* d: download file
----------------------------
links http://www.gentoo.org/main/en/mirrors.xml
select a mirror
navigate to: releases --> --> current-stage3 --> stage3...bz2
----------------------------

* Download and untar latest portage snapshot
Use links; verify you're in /mnt/gentoo (or the mountpoint at which you mounted your root fs
----------------------------
links http://www.gentoo.org/main/en/mirrors.xml
navigate to: snapshots --> portage-latest.tar.bz2
tar xvjf /mnt/gentoo/port... -C /mnt/gentoo/usr - (port... is the portage name)
----------------------------

* Configure compile options
View /mnt/gentoo/usr/share/portage/config/make.conf.example for make.conf examples; I kept mine standard. If you have multiple processors for the VM, you could add -j2 for parallel compiling
----------------------------
nano /mnt/gentoo/portage/make.conf <-- this file is not created by default
* Optional * MAKEOPTS="-j2" into make.conf for parallel compiling
----------------------------

* Optional: Select a mirror relatively close to your location (speeds DL times)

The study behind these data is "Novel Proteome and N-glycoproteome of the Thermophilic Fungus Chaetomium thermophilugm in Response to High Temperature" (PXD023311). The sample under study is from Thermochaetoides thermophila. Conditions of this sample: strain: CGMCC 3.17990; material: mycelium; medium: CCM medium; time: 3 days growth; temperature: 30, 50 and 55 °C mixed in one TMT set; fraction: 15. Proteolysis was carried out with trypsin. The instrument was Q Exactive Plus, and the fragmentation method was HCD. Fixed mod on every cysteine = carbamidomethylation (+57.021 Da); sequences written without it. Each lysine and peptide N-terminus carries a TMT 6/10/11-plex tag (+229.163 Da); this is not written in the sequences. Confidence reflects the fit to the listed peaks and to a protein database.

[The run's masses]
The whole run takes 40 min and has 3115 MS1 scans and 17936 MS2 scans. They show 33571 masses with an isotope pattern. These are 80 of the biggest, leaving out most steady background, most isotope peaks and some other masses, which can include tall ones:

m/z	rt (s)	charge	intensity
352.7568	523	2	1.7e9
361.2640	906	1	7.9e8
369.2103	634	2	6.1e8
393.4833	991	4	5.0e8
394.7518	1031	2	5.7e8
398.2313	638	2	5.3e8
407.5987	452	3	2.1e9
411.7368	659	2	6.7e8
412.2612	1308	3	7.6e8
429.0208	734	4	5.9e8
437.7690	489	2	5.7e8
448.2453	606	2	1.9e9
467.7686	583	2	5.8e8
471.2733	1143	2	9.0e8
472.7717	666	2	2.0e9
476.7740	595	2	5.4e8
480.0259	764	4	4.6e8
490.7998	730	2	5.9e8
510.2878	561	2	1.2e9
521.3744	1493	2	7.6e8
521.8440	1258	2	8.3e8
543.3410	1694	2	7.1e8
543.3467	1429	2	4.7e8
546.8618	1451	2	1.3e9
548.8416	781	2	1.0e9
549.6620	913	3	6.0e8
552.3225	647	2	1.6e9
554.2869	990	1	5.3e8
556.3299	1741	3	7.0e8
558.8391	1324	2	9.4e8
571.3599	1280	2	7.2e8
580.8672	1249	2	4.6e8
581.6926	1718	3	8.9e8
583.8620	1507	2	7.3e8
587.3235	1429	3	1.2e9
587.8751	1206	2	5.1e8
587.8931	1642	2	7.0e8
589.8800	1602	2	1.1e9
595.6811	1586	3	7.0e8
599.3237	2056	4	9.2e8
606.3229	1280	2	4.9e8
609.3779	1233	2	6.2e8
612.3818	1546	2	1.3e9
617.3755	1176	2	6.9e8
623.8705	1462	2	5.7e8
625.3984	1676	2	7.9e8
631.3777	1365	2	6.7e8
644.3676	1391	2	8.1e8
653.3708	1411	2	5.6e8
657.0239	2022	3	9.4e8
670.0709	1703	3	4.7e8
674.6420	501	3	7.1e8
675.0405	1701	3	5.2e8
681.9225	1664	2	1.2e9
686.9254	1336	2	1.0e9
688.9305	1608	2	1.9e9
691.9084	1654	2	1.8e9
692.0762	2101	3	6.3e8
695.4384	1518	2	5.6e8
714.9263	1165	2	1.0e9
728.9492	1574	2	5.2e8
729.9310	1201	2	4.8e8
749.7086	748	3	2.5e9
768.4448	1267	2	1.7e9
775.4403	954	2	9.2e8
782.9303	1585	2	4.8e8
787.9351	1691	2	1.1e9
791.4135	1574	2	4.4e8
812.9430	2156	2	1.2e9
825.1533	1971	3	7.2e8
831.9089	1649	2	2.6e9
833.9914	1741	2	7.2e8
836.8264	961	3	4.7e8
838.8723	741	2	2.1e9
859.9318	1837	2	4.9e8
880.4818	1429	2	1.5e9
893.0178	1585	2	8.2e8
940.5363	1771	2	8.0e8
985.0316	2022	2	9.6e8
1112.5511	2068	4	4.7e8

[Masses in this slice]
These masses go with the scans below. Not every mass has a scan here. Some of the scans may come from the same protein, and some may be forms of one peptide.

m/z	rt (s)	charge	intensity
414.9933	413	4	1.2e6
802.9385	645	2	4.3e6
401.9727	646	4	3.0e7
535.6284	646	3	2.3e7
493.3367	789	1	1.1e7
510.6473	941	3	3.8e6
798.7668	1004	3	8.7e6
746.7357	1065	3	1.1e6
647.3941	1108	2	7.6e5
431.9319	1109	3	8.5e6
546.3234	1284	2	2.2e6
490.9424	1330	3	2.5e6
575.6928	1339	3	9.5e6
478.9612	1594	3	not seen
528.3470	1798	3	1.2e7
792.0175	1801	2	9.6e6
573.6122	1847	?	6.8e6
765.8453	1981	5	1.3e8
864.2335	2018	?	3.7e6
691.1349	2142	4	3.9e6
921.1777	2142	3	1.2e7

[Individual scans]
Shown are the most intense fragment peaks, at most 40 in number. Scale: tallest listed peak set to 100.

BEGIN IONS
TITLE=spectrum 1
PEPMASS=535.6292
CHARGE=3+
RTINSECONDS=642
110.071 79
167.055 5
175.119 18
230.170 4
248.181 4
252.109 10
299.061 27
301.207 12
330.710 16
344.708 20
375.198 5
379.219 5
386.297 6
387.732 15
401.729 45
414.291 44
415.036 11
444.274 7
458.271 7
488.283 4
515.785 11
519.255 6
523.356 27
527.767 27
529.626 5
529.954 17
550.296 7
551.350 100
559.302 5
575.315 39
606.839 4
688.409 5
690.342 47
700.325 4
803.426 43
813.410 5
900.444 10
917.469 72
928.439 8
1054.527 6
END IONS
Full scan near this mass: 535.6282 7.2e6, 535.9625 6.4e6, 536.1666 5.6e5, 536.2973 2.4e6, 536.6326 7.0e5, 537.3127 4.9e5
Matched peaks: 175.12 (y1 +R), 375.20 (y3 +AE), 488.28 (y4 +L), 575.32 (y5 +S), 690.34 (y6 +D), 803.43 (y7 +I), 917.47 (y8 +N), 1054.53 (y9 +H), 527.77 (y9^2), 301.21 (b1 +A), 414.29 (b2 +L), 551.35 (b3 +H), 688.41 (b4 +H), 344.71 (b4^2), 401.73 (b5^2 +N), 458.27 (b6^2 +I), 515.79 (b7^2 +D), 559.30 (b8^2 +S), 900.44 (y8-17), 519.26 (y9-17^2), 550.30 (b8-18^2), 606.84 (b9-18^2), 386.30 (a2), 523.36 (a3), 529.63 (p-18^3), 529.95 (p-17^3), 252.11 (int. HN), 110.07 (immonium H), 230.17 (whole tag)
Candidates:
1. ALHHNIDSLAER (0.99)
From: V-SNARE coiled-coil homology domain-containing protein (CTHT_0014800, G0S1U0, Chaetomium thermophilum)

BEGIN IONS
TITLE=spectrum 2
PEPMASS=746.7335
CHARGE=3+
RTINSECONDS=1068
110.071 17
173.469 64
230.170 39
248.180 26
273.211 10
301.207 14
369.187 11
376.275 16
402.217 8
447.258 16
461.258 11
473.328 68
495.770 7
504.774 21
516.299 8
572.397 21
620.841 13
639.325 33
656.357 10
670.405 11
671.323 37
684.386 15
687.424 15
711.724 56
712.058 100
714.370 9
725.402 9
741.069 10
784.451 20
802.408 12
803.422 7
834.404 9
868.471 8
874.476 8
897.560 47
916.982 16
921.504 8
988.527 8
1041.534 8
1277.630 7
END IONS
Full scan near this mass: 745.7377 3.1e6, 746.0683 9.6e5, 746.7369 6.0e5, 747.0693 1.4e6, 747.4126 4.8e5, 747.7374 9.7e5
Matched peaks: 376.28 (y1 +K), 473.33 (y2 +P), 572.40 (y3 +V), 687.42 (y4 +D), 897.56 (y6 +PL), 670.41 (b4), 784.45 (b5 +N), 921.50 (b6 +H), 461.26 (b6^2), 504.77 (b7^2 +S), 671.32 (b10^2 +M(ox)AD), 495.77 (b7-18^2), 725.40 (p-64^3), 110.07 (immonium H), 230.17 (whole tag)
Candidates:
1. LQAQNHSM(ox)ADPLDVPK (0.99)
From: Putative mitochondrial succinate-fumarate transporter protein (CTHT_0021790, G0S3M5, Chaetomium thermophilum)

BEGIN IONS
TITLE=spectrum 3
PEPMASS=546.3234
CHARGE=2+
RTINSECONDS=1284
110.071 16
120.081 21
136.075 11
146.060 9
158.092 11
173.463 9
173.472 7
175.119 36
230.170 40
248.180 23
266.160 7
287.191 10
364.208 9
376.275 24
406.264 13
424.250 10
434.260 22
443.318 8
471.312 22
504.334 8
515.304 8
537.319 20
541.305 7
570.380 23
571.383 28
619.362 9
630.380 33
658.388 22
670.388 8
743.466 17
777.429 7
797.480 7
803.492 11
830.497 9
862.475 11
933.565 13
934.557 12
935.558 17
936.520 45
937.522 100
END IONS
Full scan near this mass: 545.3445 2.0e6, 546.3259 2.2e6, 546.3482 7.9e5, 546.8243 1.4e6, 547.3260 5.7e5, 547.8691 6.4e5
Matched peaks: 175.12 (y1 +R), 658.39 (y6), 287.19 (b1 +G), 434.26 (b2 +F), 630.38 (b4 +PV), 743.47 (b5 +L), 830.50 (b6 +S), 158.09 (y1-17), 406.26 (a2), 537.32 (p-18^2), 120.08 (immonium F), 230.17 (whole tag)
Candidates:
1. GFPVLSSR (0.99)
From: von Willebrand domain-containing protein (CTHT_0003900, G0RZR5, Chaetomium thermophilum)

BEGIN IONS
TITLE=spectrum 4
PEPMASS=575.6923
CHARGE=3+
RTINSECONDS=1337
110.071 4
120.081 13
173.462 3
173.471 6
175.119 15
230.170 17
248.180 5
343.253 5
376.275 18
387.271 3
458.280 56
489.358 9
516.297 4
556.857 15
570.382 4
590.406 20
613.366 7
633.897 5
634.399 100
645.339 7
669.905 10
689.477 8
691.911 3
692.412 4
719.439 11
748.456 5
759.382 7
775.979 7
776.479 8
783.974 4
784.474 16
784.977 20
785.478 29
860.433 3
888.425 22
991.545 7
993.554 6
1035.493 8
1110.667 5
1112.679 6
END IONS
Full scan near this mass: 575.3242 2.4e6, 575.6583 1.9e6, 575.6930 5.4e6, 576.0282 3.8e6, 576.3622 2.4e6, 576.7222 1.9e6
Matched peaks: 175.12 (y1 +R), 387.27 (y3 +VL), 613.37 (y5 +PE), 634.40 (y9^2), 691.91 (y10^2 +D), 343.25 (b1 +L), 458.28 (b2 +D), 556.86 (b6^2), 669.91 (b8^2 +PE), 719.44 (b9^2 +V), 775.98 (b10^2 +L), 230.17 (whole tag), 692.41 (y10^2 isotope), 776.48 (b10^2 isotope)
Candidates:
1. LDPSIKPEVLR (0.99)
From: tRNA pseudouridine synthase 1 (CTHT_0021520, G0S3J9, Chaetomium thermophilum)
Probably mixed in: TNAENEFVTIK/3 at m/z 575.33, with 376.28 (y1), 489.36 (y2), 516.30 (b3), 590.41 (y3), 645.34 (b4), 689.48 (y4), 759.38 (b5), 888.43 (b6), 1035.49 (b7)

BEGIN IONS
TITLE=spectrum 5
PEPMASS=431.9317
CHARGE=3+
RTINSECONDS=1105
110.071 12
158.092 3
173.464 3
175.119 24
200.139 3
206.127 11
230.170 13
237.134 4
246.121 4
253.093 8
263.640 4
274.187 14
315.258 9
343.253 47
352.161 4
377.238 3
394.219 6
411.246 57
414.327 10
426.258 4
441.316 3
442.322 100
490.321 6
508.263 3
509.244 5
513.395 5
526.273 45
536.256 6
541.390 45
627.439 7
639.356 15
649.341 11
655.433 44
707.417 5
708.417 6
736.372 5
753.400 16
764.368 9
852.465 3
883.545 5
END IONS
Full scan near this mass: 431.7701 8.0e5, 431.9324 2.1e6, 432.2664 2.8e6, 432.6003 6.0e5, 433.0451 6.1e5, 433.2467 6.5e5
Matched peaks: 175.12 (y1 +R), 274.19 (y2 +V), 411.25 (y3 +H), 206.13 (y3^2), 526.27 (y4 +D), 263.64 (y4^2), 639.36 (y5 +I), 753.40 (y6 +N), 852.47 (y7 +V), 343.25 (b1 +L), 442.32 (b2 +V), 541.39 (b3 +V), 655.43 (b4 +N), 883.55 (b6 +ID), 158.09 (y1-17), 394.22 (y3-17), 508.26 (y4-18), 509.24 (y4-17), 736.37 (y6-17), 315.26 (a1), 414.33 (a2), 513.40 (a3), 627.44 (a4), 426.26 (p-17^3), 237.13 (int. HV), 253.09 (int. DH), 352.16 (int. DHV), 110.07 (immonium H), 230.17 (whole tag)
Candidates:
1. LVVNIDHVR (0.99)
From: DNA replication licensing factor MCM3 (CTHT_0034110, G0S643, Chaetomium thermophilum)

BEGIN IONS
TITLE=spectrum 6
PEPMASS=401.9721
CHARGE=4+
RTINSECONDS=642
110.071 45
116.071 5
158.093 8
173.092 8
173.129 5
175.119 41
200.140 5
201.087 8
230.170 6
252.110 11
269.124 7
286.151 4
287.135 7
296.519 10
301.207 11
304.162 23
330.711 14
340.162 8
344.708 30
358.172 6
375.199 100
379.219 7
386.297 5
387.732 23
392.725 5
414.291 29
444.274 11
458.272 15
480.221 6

----------------------------
mirrorselect -i -o >> /mnt/gentoo/etc/portage/make.conf
mirrorselect -i -r -o >> /mnt/gentoo/etc/portage/make.conf
----------------------------

* Copy DNS servers
----------------------------
cp -L /etc/resolv.conf /mnt/gentoo/etc

* Mount necessary filesystems
----------------------------
mount -t proc none /mnt/gentoo/proc
mount --rbind /dev /mnt/gentoo/dev
mount --rbind /sys /mnt/gentoo/sys
----------------------------

* Chrooting into new environment
----------------------------
chroot /mnt/gentoo /bin/bash
env-update
source /etc/profile
export PS1="(chroot) $PS1"
----------------------------

* Configure Portage
----------------------------
emerge --sync
----------------------------

* Choose profile
I kept the default profile: option 1 default/linux/x86/10.0 *
----------------------------
eselect profile list
----------------------------

* Configure USE variable
I kept the default USE variable (will research more on this)

* Optional: Select your timezone
After select your timezone region
----------------------------
ls /usr/share/zoneinfo
cp /usr/share/zoneinfo/US/Pacific /etc/localtime
echo "US/Pacific" > /etc/timezone
----------------------------

* Configure your kernel
2 possibilities: Manual or Genkernel

* Manual Configuration Version *
----------------------------
emerge gentoo-sources
ls -l /usr/src/linux
emerge pciutils <-- for lspci: hardware detection
cd /usr/src/linux
make menuconfig

* Configure your kernel; assistance found on Gentoo's website

* Compile your manual config kernel